‘Well, at least he makes little forays outside,’ he said. ‘He doesn’t shut himself up the whole time, like some academics.’

‘I hope he brings his Greek friend to see us,’ Jane said. ‘I want to meet him.’

‘He probably will,’ said Michael. ‘He’ll want to show him our English way of life.’

Back at St Mark’s, Patrick was not dining in the grandeur imagined by Jane, for the college staff were having a rest and the kitchens were closed. He was, in fact, opening a tin of soup and eating biscuits and cheese for his supper. He had forgotten to shop, and the bread in his plastic bin was covered in flourishing mould.

He was delighted when, at nine o’clock, Manolakis rang up to report his business in London concluded and to ask if he might return the next day.


Part VII


Manolakis was eager for the experience of travelling by British Rail; trains were not a feature of life in Crete. However, Patrick insisted that he had a call to make in Dean Street and would collect him afterwards.

He parked in Soho near the office of the agent whose address he had been given at the Fantasy Theatre. It was above a pizza restaurant, and strong, cheesy smells filtered up the stairway to the dark passage above, where a glass door bore the name
Leila Waters,
painted in black, and a sign instructed
Enter and Wait.

Patrick entered.

In a small room with green walls and a cream ceiling, and an unvarnished board floor, three men sat on chairs ranged round the sides of the room like patients waiting for the doctor. Two looked despondent, the third desperately alert. None was young. Over their heads were ranged a variety of blown-up photographs, none of which showed a face which Patrick was able to recognise.

A thin girl with frizzed hair and high platform soles sat typing at a desk in the corner.

‘She won’t see you without an appointment,’ was the response when Patrick asked for an audience with Leila Waters.

‘Please take her this and ask her if she would be good enough to spare me five minutes,’ said Patrick, as he took a card from his wallet and wrote a few words on the back of it.

The girl looked at him suspiciously.

‘I’m not an actor. It’s about something else,’ said Patrick, and felt the atmosphere in the room change as the three waiting men stopped silently registering horror at his effrontery.

‘Well, I’ll ask,’ said the girl. ‘But I’m sure she won’t see you.’

She disappeared through a chocolate-brown door. Certainly Sam’s agent wasted no percentages on the premises, thought Patrick. He sat down, well away from the trio of men. The alert one was fidgeting, twitching his foot up and down and snapping his fingers. Patrick wondered if he was mentally practising some dance routine. The other two men stared into space. As the girl came back, the telephone on her desk rang.

‘You’re to go in,’ she said to Patrick, swinging her hips behind the desk and seizing the receiver while she spoke.

Watched resentfully by the other men, Patrick went through the chocolate-brown door.

A fat, white-haired woman sat behind a scratched desk talking into another telephone. She had stubby fingers with chunky rings on most of them, and her nails were painted blue. The walls here were covered with more photographs, and this time Patrick recognised nearly all the faces. He saw Joss Ruxton, the actor who had played Othello last year at Stratford, and his Desdemona, and a print of Sam taken long ago dressed as Jaques.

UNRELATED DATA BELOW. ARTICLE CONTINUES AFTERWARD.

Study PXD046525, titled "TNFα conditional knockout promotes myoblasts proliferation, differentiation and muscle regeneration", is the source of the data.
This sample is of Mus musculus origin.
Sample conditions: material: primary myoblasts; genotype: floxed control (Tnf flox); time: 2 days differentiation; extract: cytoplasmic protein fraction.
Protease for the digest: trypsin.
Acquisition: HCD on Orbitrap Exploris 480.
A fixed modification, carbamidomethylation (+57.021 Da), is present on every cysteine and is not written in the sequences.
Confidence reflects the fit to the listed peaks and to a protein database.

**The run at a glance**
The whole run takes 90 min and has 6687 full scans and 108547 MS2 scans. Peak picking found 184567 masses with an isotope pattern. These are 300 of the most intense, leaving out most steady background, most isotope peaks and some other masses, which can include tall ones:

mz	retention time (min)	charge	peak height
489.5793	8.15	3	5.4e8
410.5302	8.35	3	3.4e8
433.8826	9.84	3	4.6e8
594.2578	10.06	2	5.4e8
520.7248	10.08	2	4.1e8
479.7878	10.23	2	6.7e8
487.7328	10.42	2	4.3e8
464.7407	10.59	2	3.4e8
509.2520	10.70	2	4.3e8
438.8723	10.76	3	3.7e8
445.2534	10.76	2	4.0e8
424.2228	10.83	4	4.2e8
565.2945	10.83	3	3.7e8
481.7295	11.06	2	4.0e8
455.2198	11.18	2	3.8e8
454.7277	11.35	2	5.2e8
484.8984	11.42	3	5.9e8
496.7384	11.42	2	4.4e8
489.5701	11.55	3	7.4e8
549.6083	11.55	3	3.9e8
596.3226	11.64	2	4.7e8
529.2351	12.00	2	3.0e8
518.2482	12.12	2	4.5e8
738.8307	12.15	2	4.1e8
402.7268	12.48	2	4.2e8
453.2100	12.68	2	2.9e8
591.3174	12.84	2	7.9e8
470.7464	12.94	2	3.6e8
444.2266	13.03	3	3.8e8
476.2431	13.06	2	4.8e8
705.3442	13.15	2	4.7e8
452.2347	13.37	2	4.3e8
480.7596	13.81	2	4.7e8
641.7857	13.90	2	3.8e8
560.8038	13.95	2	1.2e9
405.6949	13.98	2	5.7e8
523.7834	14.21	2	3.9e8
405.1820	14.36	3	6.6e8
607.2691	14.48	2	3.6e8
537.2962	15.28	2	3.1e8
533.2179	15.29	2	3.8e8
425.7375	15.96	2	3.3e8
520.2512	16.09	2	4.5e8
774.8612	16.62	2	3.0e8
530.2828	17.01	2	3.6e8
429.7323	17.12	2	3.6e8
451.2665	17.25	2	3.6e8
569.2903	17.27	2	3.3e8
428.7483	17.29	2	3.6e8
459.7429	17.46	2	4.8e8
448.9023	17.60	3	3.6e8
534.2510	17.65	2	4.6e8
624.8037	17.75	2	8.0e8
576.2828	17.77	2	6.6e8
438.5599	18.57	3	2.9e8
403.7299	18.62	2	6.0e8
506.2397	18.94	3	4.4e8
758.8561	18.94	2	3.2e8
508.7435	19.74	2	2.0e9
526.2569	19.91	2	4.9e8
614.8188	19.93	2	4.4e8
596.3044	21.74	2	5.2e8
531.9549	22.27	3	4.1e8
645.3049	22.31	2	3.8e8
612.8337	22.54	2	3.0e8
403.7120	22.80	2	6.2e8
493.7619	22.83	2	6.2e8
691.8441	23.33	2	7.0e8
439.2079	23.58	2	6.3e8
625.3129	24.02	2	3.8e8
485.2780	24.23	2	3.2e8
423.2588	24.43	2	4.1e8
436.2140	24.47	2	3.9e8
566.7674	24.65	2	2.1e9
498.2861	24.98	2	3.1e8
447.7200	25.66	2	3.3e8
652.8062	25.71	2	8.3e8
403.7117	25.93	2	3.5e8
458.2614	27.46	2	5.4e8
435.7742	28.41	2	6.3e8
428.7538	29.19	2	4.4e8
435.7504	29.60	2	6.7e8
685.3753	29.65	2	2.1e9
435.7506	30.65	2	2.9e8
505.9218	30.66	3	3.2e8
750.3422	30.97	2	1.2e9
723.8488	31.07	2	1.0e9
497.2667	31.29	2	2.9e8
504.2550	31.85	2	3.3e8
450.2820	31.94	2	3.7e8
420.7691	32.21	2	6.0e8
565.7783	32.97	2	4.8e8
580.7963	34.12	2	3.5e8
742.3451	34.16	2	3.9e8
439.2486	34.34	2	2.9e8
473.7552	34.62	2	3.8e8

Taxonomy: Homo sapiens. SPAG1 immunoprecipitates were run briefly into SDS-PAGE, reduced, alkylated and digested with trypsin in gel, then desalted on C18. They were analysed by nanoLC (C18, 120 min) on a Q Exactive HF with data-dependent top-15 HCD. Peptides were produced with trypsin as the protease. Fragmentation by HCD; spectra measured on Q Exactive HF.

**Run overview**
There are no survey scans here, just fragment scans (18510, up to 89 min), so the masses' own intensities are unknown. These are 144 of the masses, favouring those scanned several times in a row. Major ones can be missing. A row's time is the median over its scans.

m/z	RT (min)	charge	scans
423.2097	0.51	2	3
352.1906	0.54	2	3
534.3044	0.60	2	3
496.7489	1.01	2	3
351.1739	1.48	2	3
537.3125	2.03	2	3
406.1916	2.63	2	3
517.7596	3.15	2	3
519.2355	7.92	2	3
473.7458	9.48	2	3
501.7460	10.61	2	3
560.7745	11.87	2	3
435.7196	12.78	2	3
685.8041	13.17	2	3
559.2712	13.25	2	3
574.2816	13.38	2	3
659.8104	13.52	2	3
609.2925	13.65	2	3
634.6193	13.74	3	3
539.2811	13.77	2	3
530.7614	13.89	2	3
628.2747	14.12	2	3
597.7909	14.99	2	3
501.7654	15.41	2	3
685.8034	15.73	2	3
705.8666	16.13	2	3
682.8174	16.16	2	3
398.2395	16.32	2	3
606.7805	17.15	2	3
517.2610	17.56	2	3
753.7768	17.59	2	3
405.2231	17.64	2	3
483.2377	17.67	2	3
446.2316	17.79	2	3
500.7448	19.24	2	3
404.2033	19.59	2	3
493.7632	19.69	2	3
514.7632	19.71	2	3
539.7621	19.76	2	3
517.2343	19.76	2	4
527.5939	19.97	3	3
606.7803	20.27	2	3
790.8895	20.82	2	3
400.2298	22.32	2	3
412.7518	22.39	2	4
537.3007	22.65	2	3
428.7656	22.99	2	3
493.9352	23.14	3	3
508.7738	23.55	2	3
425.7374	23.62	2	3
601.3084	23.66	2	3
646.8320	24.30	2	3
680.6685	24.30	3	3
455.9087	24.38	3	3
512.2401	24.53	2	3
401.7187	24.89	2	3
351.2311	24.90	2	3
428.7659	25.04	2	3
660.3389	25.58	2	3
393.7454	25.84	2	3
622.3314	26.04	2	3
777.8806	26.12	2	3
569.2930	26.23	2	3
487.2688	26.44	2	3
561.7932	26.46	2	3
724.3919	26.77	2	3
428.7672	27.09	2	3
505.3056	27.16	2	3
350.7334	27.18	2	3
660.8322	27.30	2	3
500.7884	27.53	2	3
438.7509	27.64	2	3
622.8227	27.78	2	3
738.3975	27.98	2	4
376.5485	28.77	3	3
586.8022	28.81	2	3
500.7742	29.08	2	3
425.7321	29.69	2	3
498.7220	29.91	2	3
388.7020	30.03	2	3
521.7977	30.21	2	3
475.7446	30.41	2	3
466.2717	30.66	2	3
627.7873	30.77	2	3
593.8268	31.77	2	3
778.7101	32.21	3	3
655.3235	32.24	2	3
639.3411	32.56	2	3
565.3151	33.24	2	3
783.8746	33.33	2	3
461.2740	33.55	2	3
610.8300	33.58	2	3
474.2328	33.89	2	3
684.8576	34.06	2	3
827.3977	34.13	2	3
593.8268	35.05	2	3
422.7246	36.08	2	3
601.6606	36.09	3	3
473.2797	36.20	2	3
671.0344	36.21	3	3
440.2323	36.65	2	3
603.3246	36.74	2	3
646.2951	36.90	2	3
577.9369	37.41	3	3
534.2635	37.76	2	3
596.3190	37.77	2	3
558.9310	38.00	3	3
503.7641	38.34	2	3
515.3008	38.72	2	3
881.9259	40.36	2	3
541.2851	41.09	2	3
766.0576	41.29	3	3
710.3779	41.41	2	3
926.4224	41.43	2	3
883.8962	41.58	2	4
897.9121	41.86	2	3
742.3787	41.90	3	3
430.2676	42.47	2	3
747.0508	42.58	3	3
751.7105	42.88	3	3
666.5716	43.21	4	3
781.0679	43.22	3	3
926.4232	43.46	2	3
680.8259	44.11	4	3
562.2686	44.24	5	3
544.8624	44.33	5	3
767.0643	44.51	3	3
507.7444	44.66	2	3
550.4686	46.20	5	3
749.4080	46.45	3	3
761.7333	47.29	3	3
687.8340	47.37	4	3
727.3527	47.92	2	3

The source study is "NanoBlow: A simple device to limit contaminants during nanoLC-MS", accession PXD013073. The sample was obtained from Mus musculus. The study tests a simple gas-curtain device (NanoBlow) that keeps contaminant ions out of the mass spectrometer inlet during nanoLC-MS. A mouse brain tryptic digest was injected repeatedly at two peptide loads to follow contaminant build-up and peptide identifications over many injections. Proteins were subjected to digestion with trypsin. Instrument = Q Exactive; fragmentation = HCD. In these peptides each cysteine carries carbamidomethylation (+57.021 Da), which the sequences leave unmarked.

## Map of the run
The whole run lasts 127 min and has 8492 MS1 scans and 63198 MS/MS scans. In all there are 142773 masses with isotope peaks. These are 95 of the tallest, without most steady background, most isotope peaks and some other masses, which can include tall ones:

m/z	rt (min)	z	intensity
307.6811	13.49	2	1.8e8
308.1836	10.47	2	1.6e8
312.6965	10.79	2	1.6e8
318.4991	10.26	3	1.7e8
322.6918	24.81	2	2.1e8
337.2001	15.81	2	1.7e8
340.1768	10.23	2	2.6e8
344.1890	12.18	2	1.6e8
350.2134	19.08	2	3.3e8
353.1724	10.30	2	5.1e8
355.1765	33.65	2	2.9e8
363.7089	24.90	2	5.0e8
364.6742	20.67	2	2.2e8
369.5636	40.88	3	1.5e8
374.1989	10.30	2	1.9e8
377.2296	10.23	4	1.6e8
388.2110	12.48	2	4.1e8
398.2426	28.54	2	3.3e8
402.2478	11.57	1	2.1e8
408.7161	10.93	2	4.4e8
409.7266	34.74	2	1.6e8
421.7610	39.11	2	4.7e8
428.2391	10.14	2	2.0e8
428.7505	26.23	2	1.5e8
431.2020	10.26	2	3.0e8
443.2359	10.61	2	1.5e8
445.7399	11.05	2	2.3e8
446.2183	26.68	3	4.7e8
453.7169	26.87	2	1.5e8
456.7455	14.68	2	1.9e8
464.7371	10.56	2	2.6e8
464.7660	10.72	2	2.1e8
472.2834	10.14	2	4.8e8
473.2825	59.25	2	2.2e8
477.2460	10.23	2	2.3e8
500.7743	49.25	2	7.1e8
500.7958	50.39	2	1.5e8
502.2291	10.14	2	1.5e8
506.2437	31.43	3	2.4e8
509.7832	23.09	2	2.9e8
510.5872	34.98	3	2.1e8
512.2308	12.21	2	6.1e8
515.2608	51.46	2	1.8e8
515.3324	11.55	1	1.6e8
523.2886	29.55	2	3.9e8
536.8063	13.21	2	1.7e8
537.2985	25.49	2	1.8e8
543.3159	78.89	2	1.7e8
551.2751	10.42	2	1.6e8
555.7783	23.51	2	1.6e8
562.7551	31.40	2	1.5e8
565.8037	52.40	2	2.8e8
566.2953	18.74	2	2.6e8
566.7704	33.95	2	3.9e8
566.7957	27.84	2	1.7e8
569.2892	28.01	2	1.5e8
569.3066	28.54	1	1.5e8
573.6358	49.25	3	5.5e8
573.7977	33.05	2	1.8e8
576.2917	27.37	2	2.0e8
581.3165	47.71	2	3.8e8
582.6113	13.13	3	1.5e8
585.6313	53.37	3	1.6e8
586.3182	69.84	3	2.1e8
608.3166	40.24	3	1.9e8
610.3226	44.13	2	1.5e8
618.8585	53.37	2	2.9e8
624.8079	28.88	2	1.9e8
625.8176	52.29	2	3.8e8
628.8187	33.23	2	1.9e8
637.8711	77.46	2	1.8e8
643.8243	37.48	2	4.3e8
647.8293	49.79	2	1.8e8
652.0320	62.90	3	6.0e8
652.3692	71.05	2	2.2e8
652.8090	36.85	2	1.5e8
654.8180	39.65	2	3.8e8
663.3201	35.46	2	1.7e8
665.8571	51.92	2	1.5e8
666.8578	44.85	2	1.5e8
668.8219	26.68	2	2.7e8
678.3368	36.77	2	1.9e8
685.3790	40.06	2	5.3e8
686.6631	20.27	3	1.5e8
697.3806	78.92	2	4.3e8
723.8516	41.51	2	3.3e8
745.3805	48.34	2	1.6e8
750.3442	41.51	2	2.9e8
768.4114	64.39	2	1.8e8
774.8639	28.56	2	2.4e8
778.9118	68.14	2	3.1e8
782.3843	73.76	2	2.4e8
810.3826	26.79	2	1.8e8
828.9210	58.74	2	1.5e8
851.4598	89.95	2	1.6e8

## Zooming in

‘Yes—I know you’ve an audition on Tuesday, but this would be better for you – eight weeks filming and who knows what might come after that if the film’s any damn good. Now, you get along there,’ the woman was saying, and she waved a hand at Patrick to sit down.

He did so, watching while she talked on, cajoling and bullying, and eventually reached agreement with her client, after which she slammed down the receiver.

‘Now. Three minutes, that’s all,’ she said, fixing Patrick with a bright blue stare from tiny, deep-set eyes. Her voice was youthful, and her diction crisp; he guessed she had once been on the stage herself.

‘Sam’s funeral – do you know when it is?’ Patrick asked her.

‘He can’t be cremated – some ban by the coroner. It’s on Wednesday at ten,’ said Leila Waters. She scribbled something on a piece of paper, tore it from a pad and gave it to him. ‘There. That’s the cemetery and the name of the undertaker.’

‘Thank you,’ said Patrick.

‘Well, Sam’s troubles are over. Pity,’ said Leila. ‘He had talent.’

‘Why didn’t he get any further?’ Patrick asked.

‘It was his own fault. There was that business years ago – you knew about it?’

Sam had been mixed up in a drug scandal; he had been acquitted in court of any complicity in what had gone on but he had had a breakdown, broken a contract, and been out of work for years.

‘He needn’t have dropped out of sight then,’ Leila went on. ‘But his nerve went – he wouldn’t turn up for auditions, or if he did, he dried – couldn’t do a thing. He was almost washed up.’

‘What made him keep at it?’

‘I did. Told him to stop wallowing in self-pity and get on with it, and found fresh opportunities for him when no other agent would have bothered. I always believed in his ability, but his temperament was too much – it beat him in the end.’

The telephone rang, and she spoke into it again for some minutes. It was a call about finding an actress for a commercial. Patrick listened with interest to the conversation. He thrived on seeing aspects of life so different from his own.

‘Stratford,’ he said, when Leila had finished. ‘Sam was going to be Friar Lawrence and Cinna.’

‘Not Cinna – Caesar,’ said Leila. ‘That could have made him. He might have settled down and become a regular part of the company.’

‘Caesar himself, indeed,’ said Patrick thoughtfully. Denis had got it wrong.

‘Yes. Another actor was picked first, but he couldn’t do it in the end – a film part came up, and he took that.’

‘So it was offered to Sam? He was already going up there for
Romeo and Juliet?’


‘He seemed to have no friends,’ said Patrick.

‘He was a loner. I doubt if anyone ever got close to him,’ said Leila. ‘I can’t help you, if you want to know why he did it. I told the police the same thing.’ She reached out for the telephone. ‘I’ve got to find that actress,’ she said, and, as Patrick still remained sitting in front of her, added, ‘I sent him off several times to audition for really good parts – things he could do on his head if only he’d kept it – but he didn’t turn up. You can’t keep on indefinitely with someone like that.’

Yet she’d done it: persevered for years, and thought at last that she’d found him a niche where he might take root.


‘No confidence. Many actors lack it – some of the greatest never get over their nervousness – but the obsession with acting overcomes it. The business is harsh—tough—unless they fight they don’t get on. There are hundreds of people with talent and someone unreliable won’t be chosen if there’s a reliable actor around waiting to grab what’s going.’